Vincent and McDavis

Ohio University President Roderick J. McDavis and President and CEO of The Osteopathic Heritage Foundations Richard Vincent celebrate the foundations' gift.

Photographer: John Sattler

Vincents celebrating

Vincent and his wife, Karen Vincent, and OU-COM alumna, join in Wednesday's festivities.

Photographer: John Sattler

Executive Staff

OU-COM Dean Jack Brose, Executive Vice President and Provost Pam Benoit, McDavis and Vincent were all on hand.

Photographer: John Sattler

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OHIO celebrates $105 million gift from The Osteopathic Heritage Foundations

Ohio University President Roderick J. McDavis, The Osteopathic Heritage Foundations President and CEO Richard Vincent and Dean of the College of Osteopathic Medicine (OU-COM) Jack Brose joined the University community on Wednesday to honor the foundations' record-breaking and transformative $105 million gift to OU-COM.

In recognition of the generous grant, the college will, pending approval by the University's Board of Trustees, be named the Ohio University Heritage College of Osteopathic Medicine.

All in attendance were quick to point out that this gift will do much more than change the face of OU-COM; it will transform the University and the region.

"It's wonderful to see some many people from across the University come out to celebrate this gift with us," said Brose. "This grant will truly benefit the entire University, not just OU-COM."

Vincent agreed. "I don't think we can truly assess the real impact on the college, the University, or throughout Ohio."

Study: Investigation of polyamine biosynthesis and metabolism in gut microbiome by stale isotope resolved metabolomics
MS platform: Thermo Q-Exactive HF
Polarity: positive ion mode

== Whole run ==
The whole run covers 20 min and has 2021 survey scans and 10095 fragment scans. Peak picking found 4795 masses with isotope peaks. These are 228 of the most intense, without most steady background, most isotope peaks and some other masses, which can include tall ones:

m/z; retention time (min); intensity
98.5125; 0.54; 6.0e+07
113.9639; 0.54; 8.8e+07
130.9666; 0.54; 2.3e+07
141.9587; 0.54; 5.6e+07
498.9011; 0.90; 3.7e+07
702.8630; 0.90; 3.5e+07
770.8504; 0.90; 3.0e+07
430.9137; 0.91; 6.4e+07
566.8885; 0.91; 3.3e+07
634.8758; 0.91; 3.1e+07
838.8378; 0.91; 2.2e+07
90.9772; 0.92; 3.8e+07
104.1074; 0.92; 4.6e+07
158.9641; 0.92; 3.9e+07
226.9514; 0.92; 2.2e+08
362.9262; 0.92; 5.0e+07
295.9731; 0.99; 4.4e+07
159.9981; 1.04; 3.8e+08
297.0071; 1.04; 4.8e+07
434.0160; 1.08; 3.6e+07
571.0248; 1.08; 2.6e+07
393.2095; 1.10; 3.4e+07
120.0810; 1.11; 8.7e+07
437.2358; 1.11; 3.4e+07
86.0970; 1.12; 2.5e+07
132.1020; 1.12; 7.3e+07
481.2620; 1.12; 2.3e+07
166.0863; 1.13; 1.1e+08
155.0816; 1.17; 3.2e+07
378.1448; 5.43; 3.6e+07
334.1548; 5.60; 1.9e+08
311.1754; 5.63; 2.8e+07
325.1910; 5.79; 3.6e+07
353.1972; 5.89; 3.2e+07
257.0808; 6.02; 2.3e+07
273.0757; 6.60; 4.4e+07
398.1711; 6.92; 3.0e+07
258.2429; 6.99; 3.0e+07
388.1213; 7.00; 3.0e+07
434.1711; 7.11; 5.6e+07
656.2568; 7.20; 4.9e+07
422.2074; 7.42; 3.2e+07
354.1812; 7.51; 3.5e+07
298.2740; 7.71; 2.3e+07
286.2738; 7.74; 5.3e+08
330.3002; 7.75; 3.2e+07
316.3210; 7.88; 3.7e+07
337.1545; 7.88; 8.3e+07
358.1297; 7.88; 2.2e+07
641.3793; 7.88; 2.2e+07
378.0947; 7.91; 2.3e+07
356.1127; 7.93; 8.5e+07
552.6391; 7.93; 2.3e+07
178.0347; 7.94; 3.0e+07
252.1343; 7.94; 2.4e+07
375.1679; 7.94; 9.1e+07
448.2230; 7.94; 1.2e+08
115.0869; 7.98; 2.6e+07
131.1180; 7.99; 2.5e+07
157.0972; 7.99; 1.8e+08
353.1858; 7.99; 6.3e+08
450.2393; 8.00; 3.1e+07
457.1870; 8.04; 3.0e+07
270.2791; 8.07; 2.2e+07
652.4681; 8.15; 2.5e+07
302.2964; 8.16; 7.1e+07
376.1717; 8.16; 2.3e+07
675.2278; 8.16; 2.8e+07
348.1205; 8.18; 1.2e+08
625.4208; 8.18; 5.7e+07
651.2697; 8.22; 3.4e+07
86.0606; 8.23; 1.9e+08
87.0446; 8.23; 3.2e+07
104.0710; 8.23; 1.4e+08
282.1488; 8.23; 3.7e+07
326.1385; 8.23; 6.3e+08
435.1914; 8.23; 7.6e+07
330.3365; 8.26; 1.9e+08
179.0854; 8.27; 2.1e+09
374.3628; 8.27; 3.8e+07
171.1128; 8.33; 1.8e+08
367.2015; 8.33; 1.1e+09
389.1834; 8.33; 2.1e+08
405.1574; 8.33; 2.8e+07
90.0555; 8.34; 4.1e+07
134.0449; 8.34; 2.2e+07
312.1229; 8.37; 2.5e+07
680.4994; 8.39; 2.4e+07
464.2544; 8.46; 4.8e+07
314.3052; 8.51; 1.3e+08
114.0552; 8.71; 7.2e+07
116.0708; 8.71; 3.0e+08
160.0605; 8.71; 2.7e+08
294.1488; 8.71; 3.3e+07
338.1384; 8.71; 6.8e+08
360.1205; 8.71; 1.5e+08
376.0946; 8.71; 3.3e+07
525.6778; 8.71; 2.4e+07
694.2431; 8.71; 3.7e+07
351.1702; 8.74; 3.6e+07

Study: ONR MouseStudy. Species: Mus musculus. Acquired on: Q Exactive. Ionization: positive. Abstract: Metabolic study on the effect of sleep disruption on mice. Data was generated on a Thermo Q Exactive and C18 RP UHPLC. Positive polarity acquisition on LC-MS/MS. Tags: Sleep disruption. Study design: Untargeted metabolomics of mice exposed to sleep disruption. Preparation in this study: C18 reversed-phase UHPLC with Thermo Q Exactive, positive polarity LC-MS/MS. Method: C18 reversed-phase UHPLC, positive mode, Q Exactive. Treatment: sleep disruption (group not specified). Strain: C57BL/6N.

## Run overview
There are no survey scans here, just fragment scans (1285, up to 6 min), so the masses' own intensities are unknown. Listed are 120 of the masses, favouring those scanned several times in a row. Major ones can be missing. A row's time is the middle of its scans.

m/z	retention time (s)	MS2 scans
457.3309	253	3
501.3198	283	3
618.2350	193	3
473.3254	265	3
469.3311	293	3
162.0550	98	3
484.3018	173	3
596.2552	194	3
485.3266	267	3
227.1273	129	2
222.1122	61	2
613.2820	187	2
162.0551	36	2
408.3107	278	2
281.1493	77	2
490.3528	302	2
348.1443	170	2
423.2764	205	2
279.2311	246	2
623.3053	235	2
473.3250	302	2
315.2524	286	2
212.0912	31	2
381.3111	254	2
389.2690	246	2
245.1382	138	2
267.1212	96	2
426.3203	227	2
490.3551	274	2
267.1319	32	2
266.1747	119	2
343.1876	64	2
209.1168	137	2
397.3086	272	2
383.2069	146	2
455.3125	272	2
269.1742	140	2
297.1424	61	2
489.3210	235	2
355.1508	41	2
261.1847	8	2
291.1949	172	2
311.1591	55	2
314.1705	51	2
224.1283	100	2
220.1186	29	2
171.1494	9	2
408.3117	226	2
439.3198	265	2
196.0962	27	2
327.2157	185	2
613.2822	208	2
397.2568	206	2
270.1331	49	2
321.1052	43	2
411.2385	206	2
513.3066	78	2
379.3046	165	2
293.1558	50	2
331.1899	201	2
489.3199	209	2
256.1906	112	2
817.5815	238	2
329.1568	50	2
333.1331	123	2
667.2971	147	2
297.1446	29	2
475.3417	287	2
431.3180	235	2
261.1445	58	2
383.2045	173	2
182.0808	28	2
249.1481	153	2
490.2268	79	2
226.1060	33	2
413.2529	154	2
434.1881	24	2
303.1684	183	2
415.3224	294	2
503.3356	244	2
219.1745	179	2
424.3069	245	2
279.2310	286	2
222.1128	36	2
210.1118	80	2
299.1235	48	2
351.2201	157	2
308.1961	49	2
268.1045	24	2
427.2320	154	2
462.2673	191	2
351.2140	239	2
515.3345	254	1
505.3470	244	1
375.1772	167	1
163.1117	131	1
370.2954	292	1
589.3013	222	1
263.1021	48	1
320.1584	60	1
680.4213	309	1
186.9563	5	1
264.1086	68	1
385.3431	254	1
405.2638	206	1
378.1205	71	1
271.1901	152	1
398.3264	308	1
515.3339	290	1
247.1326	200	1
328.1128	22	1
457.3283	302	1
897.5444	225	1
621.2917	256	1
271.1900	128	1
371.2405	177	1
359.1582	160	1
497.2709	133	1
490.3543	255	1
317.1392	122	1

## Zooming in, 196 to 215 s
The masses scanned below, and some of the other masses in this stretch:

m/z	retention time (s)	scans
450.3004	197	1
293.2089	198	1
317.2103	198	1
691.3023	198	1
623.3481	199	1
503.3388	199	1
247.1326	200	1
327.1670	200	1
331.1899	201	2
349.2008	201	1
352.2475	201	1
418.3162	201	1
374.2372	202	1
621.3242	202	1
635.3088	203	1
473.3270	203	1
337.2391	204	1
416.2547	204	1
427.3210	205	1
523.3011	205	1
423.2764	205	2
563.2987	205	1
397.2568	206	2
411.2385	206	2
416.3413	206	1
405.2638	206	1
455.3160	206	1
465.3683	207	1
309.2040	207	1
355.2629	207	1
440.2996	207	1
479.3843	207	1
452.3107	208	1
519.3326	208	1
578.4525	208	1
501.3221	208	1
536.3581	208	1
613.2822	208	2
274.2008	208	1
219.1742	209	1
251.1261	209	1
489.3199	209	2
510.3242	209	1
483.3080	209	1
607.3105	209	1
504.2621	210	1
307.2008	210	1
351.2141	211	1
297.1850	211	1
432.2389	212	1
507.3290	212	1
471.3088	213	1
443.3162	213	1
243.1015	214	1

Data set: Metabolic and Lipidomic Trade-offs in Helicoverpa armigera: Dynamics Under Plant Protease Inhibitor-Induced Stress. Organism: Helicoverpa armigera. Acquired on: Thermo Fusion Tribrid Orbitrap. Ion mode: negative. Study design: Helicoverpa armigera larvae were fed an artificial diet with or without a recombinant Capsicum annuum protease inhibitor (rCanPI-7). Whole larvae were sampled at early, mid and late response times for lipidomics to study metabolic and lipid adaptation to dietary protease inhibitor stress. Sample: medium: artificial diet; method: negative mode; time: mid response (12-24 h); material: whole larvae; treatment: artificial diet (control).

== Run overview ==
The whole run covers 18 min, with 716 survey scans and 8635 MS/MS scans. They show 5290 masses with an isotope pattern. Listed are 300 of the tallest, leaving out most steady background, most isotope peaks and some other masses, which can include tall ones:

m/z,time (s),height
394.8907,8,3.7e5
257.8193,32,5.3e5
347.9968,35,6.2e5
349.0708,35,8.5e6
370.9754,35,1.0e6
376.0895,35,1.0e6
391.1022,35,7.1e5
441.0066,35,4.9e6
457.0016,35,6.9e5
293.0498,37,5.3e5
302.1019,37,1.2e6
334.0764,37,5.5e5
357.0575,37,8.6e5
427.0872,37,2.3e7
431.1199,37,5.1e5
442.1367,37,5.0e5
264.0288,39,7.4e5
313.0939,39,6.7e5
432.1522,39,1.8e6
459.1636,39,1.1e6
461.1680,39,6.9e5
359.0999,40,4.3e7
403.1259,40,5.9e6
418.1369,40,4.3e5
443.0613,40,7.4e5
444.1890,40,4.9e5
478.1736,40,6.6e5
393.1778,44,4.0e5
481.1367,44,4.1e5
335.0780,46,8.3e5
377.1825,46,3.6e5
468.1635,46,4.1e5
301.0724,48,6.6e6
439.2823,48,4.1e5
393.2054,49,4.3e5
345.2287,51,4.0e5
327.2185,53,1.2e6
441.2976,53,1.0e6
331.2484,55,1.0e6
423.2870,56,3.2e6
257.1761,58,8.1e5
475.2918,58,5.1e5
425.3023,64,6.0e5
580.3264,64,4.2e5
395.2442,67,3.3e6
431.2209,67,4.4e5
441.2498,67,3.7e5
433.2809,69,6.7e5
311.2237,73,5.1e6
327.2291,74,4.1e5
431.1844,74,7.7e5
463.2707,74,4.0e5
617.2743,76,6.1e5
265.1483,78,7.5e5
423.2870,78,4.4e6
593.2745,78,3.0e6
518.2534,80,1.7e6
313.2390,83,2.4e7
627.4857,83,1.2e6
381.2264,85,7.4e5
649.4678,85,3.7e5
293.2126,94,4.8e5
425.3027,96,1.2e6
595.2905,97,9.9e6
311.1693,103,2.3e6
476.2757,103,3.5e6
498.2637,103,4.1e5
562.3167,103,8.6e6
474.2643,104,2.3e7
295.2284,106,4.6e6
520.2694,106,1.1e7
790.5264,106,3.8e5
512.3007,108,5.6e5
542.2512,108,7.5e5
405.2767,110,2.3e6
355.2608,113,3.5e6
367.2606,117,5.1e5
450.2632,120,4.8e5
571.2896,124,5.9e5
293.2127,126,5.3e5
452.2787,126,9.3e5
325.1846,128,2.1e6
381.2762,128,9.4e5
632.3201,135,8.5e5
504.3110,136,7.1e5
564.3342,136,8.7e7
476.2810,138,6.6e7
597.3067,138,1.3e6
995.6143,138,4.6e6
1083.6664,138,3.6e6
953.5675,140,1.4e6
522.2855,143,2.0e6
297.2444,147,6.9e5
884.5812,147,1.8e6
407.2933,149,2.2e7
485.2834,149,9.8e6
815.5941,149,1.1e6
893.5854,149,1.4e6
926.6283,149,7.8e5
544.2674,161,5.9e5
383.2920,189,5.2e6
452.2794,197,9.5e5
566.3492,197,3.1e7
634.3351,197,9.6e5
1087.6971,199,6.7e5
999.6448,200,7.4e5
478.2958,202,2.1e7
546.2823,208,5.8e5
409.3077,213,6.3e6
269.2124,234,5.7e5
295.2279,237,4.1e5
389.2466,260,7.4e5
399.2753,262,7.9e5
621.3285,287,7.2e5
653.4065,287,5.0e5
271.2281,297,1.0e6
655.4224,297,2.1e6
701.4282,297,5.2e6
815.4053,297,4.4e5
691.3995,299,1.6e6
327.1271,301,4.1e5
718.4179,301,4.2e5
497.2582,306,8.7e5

In coming years, more goals of the grant will be realized, creating a widening positive effect.

"There will be expanded research and the new buildings going up will provide jobs," said Vincent. "There will be such a wide impact now and it will be an impact that continues for generations. It will be quite significant."

The Osteopathic Heritage Foundations' gift, the largest gift in state history to an institution of higher education, will be used in part, to create an OU-COM extension campus in Columbus. The campus is slated to accept its first class in August 2014.

The new campus is only one of the most visible results of the gift. Many more will be seen in the advanced research capabilities and services OU-COM will be able to provide.

"We have three major areas we want to address with this grant, and one of them is to bring in world-class researchers," said Brose. "We will bring in people to help in the labs, to train researchers; not only in Ph.D. students, but in medicine too."

This will allow OHIO to expand its already renowned research into diabetes and musculoskeletal diseases. It will also give OHIO a chance to expand its outreach into the community to treat and prevent these diseases.

Many of the future collaborations will be with the College of Health Sciences and Professions in the Academic Health Center.

"We will be able to provide a place on our Columbus campus to people to do research in an urban center," said Brose. "Additionally, our medical students will be able to work with other medical professionals from their first year. It will create an environment that truly reflects their real world experience."

Vincent summed up the optimistic attitude of the crowd during an earlier reception on Wednesday with OU-COM, "Let's get started!"